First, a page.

Let It Quack!

Duck Crossing Warning SignAn entire day passed. The repugnant lines sat festering. Finally, their odious stench wafted strong enough to give me a start. What had I done?!

The situation started simply enough. I realized several kinds of transactions shared common logic. Despising duplication as a good programmer should, I placed this shared behavior in a base class which the various kinds of transactions would subclass.

I wanted to ensure that descendents of this parent class implemented a particular method. Declaring the method abstract would do this wonderfully—except Ruby doesn’t support abstract methods. What should I do? “Hum…the goal is to have an error raised if a particular method isn’t overridden. Ruby doesn’t use a compiler, so there’s no way to catch this at compile time. However, I can catch it at runtime—at least if the offending method is called. I know what I’ll do—I’ll define the method on the base class and have it raise an exception if called!”

Then, with the noblest of intentions, I innocently wrote this loathsome bit of code:

# the test
describe InventoryTransaction
       it ".type" do
               expect { subject.type }.to raise_error NotImplementedError

# the implementation (my base class)
class InventoryTransaction
       # other code….
       def type
               raise NotImplementedError


A day passed before the atrociousness of what I had done struck me.

My blunder? I tried to tell my duck what to do if someone mistreated it. Squawk loudly, I told it.

Ruby is duck-typed—if it walks like a duck and talks like a duck then the object can be treated like a duck. A mistreated duck knows how to squeal. Duck Crossing Warning Sign Up CloseIts built-in quack makes such a ruckus that it, barring immediate intervention, will crash the application. My well-intentioned code unnecessarily interfered with this already-sufficient behavior, impertinently introducing a vestige of static typing into Ruby’s duck-typed universe.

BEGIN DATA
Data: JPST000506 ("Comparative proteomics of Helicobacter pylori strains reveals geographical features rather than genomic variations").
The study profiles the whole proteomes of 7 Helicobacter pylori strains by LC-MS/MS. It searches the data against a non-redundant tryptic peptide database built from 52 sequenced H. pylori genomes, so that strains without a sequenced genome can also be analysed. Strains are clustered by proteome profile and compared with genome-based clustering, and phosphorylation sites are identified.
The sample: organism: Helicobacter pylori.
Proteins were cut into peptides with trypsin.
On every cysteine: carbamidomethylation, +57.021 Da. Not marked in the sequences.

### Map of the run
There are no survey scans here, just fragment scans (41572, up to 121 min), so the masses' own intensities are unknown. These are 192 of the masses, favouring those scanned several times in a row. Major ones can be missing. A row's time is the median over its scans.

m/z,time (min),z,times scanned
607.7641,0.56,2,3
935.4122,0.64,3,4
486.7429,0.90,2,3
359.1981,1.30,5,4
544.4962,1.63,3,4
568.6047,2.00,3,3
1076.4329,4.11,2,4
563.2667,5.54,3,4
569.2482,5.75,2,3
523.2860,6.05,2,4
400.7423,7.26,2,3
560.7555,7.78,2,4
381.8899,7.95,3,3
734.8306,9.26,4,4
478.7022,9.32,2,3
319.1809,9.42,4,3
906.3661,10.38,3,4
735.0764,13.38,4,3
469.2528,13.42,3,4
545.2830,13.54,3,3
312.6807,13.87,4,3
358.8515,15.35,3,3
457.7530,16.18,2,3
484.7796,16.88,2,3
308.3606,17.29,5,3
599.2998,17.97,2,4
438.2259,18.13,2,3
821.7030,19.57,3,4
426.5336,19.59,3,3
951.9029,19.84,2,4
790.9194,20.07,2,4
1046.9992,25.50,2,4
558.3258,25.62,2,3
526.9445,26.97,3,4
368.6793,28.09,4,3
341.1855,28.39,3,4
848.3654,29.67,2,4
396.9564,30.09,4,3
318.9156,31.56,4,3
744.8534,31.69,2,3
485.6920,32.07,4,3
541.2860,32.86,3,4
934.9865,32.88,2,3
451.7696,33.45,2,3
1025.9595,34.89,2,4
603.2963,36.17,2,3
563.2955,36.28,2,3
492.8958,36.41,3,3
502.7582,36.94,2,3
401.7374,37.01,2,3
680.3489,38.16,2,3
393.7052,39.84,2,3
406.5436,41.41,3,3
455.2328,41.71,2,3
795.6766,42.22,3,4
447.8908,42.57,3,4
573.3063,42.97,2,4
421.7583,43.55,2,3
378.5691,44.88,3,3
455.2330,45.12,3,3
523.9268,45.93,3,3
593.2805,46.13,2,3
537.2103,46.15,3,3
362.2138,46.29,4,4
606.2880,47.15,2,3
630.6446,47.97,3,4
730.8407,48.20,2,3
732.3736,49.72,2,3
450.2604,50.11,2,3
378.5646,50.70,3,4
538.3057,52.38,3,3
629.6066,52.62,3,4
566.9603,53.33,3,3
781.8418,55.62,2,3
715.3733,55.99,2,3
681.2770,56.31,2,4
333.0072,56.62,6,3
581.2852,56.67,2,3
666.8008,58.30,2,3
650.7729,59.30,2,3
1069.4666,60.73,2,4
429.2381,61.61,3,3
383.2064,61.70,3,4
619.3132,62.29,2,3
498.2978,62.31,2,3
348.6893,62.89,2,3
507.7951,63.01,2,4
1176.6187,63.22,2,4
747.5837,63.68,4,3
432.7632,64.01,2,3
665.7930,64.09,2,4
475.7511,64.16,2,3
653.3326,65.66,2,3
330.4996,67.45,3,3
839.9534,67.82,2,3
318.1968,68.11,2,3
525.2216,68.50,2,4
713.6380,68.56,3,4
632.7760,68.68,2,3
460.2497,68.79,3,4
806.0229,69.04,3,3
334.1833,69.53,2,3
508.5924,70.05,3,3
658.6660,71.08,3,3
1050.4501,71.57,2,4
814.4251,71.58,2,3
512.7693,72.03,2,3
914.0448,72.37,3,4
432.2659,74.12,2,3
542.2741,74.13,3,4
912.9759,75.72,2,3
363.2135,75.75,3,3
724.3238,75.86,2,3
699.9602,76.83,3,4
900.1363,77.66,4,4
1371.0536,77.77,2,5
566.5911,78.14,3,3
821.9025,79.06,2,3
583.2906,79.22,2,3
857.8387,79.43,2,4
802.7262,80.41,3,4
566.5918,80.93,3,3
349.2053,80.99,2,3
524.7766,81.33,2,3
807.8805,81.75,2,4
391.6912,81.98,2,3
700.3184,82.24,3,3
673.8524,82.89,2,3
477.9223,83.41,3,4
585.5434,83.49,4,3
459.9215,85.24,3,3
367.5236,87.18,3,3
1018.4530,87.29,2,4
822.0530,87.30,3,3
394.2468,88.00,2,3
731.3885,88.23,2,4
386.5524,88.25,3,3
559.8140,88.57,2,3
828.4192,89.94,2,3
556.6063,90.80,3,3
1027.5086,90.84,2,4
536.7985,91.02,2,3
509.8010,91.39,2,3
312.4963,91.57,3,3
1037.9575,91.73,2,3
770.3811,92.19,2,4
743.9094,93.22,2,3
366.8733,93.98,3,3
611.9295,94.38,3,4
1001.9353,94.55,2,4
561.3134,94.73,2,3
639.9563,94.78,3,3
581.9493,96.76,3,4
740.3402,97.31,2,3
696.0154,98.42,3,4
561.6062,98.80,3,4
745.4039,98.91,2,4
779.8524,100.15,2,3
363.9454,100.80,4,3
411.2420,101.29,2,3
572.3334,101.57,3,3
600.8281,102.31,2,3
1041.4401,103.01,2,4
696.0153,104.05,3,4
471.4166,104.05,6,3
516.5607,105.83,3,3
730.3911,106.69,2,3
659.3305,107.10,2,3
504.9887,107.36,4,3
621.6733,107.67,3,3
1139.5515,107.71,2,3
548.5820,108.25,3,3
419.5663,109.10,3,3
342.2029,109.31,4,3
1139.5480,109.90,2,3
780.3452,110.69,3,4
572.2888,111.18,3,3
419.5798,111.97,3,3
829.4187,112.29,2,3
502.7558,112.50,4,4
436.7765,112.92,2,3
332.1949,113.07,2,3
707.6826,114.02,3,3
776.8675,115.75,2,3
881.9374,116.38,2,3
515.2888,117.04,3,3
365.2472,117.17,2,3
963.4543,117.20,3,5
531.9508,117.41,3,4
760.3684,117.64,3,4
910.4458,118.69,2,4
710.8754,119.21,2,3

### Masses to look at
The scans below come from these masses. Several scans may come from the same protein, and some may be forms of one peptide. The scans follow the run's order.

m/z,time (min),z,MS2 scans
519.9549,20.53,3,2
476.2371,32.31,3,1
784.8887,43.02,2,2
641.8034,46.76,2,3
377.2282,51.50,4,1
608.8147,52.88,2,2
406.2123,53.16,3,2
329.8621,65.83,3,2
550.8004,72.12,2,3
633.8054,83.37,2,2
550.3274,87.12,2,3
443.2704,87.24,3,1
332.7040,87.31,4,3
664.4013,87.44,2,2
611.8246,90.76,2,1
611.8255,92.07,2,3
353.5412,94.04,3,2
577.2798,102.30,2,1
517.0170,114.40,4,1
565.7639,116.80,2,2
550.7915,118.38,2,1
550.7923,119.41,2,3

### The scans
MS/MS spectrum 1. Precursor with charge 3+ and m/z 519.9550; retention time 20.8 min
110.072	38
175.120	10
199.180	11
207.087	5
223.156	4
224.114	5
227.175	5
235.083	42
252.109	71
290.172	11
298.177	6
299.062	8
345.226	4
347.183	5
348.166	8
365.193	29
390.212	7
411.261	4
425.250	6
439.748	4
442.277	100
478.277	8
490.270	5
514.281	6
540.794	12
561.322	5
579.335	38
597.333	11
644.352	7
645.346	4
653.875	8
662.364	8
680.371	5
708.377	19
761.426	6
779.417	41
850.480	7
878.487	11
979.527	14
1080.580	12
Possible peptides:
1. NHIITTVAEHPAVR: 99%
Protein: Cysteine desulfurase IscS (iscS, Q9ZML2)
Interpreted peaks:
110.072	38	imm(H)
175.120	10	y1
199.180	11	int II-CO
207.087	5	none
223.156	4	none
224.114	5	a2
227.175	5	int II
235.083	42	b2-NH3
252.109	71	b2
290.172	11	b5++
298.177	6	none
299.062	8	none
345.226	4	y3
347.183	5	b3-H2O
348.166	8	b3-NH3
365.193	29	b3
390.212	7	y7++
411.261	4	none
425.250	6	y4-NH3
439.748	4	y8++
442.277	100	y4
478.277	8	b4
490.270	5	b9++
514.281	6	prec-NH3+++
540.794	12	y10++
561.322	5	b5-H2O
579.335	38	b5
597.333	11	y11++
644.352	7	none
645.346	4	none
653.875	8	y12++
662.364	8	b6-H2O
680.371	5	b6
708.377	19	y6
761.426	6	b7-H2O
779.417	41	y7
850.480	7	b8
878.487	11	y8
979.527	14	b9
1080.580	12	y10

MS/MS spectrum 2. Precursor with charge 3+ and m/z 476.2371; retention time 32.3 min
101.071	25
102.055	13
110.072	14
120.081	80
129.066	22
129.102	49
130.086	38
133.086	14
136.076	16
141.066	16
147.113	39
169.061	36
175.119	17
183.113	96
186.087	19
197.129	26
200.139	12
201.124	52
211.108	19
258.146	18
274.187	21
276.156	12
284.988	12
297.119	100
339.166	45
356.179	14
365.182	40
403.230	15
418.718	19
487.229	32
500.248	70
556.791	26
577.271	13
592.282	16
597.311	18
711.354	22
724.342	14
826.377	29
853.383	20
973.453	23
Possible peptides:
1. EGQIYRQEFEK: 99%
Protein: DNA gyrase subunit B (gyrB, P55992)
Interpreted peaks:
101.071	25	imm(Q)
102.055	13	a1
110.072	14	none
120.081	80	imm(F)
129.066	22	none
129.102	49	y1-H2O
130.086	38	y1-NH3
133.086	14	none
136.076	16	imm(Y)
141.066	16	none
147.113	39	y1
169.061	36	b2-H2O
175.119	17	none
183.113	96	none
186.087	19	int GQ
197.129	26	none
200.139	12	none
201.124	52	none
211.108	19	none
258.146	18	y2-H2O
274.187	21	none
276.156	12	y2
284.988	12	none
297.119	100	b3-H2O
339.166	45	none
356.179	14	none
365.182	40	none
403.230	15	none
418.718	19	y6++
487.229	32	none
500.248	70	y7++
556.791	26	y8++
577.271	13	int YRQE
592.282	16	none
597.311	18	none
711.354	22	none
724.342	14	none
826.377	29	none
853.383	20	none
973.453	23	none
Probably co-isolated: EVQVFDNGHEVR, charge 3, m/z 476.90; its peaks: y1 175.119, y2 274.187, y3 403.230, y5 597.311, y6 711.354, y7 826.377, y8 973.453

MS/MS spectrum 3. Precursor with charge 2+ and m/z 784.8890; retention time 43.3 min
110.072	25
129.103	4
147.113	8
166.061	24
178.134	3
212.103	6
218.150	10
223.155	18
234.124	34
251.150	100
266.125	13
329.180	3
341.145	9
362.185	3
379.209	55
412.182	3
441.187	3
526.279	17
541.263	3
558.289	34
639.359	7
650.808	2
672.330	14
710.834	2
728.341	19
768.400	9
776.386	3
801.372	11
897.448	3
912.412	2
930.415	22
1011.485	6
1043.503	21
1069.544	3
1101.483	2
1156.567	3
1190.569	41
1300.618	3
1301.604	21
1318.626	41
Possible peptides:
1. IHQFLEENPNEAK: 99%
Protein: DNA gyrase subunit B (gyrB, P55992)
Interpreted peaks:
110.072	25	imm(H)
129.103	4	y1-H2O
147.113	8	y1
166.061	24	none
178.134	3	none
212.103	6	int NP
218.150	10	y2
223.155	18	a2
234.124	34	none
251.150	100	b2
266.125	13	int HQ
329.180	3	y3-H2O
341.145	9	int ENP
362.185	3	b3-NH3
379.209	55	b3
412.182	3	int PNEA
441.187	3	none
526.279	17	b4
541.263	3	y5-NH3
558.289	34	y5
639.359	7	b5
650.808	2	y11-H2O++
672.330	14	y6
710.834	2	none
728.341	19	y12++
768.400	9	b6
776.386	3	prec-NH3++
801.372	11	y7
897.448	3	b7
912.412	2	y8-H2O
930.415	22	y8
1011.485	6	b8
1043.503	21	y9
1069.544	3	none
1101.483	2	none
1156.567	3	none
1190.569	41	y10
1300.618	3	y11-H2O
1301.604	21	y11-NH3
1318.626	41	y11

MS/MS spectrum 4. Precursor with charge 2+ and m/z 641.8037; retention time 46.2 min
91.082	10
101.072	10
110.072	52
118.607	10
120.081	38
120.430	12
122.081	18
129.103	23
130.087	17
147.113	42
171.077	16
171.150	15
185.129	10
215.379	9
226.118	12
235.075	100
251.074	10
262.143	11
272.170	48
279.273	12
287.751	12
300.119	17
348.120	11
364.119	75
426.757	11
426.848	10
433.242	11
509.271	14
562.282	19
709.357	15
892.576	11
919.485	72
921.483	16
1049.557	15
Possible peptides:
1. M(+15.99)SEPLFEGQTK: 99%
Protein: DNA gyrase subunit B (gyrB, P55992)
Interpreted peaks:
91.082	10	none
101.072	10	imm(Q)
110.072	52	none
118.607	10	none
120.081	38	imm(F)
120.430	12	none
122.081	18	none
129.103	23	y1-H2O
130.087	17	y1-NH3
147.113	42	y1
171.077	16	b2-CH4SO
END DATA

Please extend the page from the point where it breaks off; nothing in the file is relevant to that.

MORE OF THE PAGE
I repented, removed the offending superfluity and went back to happily coding away.

The moral of this lesson? In Ruby, if object wants to quack, get out of its way. Let it quack!

One thought on “Let It Quack!

  1. Dave Aronson

    Great post! As so often happens, it boils down to a requirements problem. You wrote: “the goal is to have an error raised if a particular method isn’t overridden.” Nope. The goal is to raise an error if a particular method isn’t *defined*, regardless of how it *would* have been defined (such as by overriding the definition from a base class). Had you realized that, then the answer (the same answer you got to eventually, NoMethodError) would have been obvious at that stage.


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